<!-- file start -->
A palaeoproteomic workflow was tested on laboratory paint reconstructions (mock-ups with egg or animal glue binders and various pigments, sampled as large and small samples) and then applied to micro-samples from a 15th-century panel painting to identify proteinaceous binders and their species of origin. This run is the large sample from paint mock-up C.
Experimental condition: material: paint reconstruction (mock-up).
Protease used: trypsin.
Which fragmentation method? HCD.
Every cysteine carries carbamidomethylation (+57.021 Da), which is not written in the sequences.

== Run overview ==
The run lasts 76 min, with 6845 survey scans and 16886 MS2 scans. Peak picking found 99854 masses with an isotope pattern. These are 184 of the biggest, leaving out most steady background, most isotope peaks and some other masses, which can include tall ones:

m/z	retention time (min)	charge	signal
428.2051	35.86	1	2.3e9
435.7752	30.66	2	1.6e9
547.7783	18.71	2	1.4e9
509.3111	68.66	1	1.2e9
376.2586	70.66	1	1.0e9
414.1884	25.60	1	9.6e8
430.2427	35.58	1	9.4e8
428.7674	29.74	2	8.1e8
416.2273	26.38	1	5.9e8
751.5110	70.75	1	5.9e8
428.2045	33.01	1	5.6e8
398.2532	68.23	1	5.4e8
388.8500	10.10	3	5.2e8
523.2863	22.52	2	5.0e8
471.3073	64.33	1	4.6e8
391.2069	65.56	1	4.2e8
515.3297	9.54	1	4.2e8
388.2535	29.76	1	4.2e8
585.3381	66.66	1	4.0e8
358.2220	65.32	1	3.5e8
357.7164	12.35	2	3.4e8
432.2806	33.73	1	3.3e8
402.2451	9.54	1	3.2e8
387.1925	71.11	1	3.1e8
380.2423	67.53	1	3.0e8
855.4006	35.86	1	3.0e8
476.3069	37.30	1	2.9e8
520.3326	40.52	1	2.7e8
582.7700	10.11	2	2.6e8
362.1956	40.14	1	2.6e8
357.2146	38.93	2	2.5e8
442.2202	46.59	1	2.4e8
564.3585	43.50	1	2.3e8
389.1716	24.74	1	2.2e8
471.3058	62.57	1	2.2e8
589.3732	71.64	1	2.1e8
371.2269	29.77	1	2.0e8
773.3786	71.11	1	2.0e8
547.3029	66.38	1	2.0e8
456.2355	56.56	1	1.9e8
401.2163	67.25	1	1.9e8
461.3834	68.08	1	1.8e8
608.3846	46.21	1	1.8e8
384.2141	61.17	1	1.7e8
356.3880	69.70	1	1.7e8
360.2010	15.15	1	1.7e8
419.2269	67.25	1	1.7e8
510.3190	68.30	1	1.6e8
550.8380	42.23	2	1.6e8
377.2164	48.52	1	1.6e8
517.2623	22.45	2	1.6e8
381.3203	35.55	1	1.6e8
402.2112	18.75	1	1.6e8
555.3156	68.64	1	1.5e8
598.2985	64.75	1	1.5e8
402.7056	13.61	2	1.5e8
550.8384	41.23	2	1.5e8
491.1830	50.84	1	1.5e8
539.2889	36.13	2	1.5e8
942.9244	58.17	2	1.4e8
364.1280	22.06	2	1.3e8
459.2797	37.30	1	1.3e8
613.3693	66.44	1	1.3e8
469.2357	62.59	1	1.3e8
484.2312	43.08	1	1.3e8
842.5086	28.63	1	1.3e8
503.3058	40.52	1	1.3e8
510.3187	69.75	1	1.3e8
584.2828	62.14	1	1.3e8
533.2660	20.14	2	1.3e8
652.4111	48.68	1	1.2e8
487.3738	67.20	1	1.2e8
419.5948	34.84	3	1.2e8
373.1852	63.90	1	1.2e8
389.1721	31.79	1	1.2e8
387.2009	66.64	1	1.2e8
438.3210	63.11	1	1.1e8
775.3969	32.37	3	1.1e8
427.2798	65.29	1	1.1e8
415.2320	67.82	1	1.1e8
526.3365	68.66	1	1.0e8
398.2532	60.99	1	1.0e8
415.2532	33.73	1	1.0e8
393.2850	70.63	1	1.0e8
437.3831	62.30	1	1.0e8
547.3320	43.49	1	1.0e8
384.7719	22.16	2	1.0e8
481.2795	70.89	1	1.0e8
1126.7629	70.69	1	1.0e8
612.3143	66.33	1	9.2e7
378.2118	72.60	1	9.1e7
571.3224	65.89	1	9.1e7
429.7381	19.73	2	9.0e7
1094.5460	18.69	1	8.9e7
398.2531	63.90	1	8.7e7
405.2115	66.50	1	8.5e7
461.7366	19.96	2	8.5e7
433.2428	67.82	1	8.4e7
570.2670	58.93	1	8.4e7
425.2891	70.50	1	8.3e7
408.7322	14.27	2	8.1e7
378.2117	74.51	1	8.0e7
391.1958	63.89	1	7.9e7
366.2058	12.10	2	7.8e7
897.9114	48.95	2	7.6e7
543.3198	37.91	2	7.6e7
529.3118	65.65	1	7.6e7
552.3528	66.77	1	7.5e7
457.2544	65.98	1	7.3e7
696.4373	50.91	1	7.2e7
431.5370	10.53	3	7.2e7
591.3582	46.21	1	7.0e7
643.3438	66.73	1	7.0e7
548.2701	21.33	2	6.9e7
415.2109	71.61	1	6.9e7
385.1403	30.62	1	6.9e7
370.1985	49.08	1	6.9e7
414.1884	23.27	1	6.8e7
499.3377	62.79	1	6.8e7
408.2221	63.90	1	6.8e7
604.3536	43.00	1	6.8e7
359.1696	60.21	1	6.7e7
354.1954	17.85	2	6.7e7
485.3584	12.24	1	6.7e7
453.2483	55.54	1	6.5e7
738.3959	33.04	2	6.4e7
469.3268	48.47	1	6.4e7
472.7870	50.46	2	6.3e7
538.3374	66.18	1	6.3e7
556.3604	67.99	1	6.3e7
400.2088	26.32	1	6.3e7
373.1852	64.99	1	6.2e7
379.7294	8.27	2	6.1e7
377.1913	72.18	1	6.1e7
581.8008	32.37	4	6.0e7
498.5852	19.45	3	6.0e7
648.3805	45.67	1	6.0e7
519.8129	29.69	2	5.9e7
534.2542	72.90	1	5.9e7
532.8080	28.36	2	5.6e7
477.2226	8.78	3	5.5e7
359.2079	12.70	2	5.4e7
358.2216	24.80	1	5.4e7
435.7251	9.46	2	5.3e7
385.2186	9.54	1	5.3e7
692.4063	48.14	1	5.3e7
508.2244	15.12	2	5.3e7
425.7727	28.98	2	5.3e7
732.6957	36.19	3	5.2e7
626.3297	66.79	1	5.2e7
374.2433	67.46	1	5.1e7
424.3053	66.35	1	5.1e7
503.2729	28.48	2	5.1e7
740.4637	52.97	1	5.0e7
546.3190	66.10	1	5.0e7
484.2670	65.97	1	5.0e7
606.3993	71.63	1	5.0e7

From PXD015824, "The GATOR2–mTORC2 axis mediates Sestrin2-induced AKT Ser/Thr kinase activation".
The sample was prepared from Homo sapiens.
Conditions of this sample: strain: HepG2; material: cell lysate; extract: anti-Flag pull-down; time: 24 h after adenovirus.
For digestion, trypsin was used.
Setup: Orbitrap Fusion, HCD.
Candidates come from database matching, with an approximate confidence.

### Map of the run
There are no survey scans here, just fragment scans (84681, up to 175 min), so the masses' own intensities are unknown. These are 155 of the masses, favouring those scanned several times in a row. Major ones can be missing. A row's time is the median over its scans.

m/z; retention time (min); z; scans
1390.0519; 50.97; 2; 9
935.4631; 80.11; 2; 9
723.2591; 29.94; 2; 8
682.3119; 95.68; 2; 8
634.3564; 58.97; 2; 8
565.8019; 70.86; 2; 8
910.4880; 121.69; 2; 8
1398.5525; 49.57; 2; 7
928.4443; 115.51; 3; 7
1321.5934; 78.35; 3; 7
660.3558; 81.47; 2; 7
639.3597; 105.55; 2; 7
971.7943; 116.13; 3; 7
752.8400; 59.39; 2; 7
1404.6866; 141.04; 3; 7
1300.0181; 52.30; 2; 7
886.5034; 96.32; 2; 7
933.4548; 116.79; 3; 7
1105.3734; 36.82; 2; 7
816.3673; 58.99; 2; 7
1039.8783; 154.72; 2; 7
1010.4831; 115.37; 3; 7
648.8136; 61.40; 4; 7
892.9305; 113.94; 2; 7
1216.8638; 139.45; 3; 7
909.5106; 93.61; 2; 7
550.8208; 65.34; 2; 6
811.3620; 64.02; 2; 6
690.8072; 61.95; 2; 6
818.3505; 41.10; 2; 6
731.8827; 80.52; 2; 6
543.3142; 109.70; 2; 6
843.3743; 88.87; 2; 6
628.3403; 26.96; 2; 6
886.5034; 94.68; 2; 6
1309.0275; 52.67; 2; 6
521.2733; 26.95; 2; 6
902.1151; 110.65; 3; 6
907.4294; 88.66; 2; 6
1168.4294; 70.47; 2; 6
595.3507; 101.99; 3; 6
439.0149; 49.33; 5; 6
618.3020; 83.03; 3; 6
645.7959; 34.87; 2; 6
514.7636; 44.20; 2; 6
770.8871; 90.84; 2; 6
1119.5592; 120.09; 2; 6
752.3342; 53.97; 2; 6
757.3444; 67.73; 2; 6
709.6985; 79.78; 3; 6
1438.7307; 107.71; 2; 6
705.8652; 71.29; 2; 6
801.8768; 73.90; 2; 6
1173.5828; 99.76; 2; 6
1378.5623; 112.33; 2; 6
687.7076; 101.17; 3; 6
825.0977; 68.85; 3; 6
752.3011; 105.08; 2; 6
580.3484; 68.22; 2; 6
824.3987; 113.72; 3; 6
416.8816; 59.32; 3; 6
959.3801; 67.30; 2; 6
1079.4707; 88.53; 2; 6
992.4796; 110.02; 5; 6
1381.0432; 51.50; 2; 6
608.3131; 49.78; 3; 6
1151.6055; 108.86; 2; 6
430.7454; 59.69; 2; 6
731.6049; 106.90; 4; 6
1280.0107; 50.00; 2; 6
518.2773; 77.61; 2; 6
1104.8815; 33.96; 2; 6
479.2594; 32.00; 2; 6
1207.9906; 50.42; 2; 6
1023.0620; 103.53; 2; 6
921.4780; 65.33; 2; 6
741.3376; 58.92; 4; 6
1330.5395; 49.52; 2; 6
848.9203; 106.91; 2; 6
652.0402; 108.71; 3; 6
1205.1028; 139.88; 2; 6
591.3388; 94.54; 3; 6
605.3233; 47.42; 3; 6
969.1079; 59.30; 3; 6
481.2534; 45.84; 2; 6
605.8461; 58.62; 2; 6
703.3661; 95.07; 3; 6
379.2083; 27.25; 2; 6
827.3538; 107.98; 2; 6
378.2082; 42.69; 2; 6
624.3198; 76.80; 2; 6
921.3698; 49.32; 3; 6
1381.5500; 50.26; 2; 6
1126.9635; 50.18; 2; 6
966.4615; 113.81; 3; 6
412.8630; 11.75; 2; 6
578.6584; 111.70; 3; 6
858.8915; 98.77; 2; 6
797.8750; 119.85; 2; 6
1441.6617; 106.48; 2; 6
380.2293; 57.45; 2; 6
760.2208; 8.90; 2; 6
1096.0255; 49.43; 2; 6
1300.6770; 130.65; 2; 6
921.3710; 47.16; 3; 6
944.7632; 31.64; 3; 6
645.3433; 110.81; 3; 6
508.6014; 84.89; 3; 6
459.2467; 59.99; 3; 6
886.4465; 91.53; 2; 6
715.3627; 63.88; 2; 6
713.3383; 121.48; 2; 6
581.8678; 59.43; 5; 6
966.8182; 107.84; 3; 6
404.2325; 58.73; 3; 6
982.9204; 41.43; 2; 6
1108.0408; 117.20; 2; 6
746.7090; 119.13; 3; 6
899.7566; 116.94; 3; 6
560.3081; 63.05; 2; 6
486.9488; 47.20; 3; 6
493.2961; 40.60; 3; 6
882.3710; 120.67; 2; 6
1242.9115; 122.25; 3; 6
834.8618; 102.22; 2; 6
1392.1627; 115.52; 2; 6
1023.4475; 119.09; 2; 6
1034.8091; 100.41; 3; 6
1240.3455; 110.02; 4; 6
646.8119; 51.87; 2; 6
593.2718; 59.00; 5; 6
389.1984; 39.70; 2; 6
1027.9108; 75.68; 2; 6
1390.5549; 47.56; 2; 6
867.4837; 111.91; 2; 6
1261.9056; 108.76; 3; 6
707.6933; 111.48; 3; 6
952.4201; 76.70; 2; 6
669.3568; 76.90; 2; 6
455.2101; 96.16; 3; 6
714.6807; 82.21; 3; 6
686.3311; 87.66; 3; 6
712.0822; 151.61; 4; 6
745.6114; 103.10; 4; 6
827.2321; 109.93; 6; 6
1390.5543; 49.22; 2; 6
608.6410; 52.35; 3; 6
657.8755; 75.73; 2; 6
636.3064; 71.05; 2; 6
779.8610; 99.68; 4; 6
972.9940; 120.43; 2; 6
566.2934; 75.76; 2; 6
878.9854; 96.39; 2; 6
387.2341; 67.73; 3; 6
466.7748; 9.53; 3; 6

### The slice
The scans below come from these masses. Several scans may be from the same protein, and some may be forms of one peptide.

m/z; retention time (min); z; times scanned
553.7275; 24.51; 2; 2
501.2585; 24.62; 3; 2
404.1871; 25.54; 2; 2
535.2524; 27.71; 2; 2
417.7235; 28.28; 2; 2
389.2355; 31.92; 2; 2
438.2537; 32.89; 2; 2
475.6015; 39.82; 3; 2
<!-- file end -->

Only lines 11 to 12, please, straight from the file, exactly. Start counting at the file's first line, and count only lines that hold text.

547.7783	18.71	2	1.4e9
509.3111	68.66	1	1.2e9